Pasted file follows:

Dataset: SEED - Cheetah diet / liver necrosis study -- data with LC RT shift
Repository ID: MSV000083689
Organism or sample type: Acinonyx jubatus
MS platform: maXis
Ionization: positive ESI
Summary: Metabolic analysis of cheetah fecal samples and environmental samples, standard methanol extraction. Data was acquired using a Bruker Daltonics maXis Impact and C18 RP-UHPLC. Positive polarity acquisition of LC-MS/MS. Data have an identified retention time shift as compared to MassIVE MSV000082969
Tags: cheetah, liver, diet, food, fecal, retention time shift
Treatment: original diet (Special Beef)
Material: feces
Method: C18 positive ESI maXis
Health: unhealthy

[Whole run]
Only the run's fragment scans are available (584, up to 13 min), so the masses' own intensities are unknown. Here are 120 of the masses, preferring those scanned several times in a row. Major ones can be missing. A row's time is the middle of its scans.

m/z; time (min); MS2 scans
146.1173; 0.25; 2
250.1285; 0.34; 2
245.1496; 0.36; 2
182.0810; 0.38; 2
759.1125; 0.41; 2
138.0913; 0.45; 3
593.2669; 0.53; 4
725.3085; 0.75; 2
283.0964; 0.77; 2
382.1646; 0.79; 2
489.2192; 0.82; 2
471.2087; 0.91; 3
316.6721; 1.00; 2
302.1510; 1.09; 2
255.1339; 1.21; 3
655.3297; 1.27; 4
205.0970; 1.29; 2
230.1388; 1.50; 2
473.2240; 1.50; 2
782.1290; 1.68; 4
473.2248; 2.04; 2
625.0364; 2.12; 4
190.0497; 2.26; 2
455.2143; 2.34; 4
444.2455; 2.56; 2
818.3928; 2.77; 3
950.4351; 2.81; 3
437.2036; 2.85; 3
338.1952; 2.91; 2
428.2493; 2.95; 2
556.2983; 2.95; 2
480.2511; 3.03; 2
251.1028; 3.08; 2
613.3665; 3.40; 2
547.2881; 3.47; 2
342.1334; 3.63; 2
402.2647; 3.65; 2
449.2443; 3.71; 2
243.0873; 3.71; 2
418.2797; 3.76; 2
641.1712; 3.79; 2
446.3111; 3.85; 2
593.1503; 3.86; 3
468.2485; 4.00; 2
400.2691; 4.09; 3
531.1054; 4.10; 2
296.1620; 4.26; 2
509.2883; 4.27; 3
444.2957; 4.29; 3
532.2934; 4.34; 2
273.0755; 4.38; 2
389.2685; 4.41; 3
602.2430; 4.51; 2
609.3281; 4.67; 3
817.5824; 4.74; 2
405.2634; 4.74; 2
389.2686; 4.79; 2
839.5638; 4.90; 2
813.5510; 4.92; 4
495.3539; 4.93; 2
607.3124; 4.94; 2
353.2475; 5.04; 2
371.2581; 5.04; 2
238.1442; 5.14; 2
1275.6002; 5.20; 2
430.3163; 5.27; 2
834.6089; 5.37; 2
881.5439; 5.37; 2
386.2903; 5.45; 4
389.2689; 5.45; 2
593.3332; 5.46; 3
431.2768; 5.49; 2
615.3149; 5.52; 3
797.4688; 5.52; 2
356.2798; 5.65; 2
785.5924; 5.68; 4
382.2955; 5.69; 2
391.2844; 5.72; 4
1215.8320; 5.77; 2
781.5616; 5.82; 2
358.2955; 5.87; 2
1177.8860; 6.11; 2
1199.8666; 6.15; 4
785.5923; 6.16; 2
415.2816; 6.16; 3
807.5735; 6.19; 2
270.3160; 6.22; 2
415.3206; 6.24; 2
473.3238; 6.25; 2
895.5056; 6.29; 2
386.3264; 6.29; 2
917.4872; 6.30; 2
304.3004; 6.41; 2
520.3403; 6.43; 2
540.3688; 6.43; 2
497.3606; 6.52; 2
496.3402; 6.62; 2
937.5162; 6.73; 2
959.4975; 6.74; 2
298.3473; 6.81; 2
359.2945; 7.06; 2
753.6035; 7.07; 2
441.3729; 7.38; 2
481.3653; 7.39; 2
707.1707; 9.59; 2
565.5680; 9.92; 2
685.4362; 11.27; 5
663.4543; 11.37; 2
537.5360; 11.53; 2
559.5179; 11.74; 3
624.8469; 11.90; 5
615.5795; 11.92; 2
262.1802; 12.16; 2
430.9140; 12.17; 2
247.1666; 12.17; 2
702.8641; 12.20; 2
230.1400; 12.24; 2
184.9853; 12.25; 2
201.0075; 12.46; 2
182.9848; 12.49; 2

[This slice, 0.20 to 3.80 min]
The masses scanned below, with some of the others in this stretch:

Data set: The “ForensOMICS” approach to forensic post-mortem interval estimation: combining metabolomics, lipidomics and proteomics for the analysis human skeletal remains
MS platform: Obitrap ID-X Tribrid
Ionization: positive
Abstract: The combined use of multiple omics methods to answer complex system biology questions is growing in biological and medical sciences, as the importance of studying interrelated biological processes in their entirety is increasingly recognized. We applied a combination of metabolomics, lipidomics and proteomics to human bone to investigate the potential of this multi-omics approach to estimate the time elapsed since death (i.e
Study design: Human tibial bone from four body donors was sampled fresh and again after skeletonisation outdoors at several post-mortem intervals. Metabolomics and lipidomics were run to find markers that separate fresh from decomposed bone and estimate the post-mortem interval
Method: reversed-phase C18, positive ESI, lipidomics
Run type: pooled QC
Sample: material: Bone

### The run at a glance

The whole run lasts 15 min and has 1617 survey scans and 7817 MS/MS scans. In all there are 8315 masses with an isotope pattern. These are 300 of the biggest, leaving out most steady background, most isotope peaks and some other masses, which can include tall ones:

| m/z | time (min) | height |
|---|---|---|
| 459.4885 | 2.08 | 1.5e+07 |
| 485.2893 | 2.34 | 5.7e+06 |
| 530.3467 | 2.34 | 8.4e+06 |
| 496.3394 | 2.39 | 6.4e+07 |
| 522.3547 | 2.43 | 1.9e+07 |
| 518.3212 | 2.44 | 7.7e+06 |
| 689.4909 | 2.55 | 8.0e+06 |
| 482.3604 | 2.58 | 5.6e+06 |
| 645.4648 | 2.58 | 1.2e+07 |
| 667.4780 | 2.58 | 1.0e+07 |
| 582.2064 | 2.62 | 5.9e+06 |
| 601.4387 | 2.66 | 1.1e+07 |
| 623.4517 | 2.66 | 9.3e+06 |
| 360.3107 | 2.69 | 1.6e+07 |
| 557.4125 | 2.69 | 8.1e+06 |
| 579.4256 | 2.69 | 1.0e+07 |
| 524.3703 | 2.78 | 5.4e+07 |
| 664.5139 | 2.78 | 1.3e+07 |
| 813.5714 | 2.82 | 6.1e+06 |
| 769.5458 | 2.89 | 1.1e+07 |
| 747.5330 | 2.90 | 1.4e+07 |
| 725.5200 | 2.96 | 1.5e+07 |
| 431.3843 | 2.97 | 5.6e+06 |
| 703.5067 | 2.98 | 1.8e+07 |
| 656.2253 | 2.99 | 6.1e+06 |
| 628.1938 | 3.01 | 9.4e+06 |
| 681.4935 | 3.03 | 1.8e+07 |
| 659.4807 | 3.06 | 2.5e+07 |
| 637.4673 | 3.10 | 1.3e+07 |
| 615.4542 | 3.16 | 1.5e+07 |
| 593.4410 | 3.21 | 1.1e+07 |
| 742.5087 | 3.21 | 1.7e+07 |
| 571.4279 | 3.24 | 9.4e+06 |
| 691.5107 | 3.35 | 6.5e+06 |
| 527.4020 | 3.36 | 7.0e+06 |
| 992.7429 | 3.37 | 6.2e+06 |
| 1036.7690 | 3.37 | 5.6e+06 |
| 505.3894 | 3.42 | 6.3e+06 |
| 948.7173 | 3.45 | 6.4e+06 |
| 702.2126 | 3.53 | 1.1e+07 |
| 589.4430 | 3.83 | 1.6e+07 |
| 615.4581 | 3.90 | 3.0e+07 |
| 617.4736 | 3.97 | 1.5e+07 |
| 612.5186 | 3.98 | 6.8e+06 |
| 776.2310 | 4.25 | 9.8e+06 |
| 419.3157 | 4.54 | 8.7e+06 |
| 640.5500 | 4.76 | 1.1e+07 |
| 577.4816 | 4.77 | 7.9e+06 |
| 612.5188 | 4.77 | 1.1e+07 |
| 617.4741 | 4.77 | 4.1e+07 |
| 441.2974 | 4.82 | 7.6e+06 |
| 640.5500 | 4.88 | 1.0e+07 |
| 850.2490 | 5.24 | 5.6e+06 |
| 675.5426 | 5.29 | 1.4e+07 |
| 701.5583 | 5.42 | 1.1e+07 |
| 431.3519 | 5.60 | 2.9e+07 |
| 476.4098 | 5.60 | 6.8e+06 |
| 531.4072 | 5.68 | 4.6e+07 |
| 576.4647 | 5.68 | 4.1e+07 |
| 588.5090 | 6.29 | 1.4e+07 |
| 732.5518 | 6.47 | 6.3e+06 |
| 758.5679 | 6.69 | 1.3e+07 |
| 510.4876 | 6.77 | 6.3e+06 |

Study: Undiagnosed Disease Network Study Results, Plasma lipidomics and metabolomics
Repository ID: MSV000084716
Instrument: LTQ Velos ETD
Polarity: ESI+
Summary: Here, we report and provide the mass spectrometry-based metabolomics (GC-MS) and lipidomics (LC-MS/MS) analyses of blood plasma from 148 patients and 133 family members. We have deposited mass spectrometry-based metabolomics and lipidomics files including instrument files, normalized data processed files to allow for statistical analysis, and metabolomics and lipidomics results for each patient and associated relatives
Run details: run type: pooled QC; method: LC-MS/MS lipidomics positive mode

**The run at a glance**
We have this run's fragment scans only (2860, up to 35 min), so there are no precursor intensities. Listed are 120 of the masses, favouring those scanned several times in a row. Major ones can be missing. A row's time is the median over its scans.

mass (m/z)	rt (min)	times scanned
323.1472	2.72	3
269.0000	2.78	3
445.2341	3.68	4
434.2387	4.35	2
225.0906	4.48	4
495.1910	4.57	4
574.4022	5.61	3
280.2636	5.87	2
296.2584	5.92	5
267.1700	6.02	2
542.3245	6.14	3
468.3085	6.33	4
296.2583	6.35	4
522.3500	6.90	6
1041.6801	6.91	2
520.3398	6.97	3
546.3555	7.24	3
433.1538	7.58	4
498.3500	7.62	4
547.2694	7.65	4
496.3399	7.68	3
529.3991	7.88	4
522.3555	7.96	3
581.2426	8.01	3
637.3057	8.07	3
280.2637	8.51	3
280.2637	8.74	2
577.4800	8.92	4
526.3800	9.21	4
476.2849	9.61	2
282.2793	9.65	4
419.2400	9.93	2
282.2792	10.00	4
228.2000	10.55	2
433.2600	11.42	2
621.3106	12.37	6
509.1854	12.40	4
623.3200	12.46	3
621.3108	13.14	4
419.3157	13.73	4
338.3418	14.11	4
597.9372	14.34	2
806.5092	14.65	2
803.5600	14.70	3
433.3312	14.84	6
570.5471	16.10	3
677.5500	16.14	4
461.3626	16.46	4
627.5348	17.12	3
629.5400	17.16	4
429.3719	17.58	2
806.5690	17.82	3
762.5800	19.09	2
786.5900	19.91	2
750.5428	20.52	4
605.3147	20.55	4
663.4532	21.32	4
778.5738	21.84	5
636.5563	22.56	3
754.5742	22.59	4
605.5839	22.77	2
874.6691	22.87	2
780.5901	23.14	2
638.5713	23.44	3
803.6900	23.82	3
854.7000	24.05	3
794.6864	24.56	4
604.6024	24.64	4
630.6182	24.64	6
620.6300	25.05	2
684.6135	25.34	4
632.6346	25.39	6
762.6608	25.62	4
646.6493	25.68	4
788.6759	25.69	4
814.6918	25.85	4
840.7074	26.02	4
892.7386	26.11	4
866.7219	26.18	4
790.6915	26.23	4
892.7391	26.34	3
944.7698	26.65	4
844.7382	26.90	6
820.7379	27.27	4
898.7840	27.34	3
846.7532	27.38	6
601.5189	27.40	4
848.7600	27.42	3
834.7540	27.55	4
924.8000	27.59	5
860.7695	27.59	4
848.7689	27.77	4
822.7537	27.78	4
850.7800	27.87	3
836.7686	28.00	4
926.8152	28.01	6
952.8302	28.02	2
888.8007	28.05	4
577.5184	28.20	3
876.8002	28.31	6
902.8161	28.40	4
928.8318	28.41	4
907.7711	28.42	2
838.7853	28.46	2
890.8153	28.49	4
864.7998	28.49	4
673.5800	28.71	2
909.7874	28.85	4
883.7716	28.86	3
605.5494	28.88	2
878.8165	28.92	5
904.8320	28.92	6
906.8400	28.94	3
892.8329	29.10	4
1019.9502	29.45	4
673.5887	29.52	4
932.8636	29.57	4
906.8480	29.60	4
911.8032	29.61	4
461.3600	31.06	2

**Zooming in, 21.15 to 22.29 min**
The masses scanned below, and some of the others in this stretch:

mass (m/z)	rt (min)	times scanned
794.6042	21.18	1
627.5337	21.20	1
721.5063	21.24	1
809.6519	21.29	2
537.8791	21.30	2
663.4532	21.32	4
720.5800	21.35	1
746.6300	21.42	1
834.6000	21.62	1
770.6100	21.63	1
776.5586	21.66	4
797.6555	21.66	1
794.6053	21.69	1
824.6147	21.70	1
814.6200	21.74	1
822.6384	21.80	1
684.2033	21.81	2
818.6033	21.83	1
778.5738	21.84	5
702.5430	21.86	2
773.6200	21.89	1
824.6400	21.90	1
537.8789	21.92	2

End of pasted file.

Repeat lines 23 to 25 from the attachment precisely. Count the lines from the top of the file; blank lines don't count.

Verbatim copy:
283.0964; 0.77; 2
382.1646; 0.79; 2
489.2192; 0.82; 2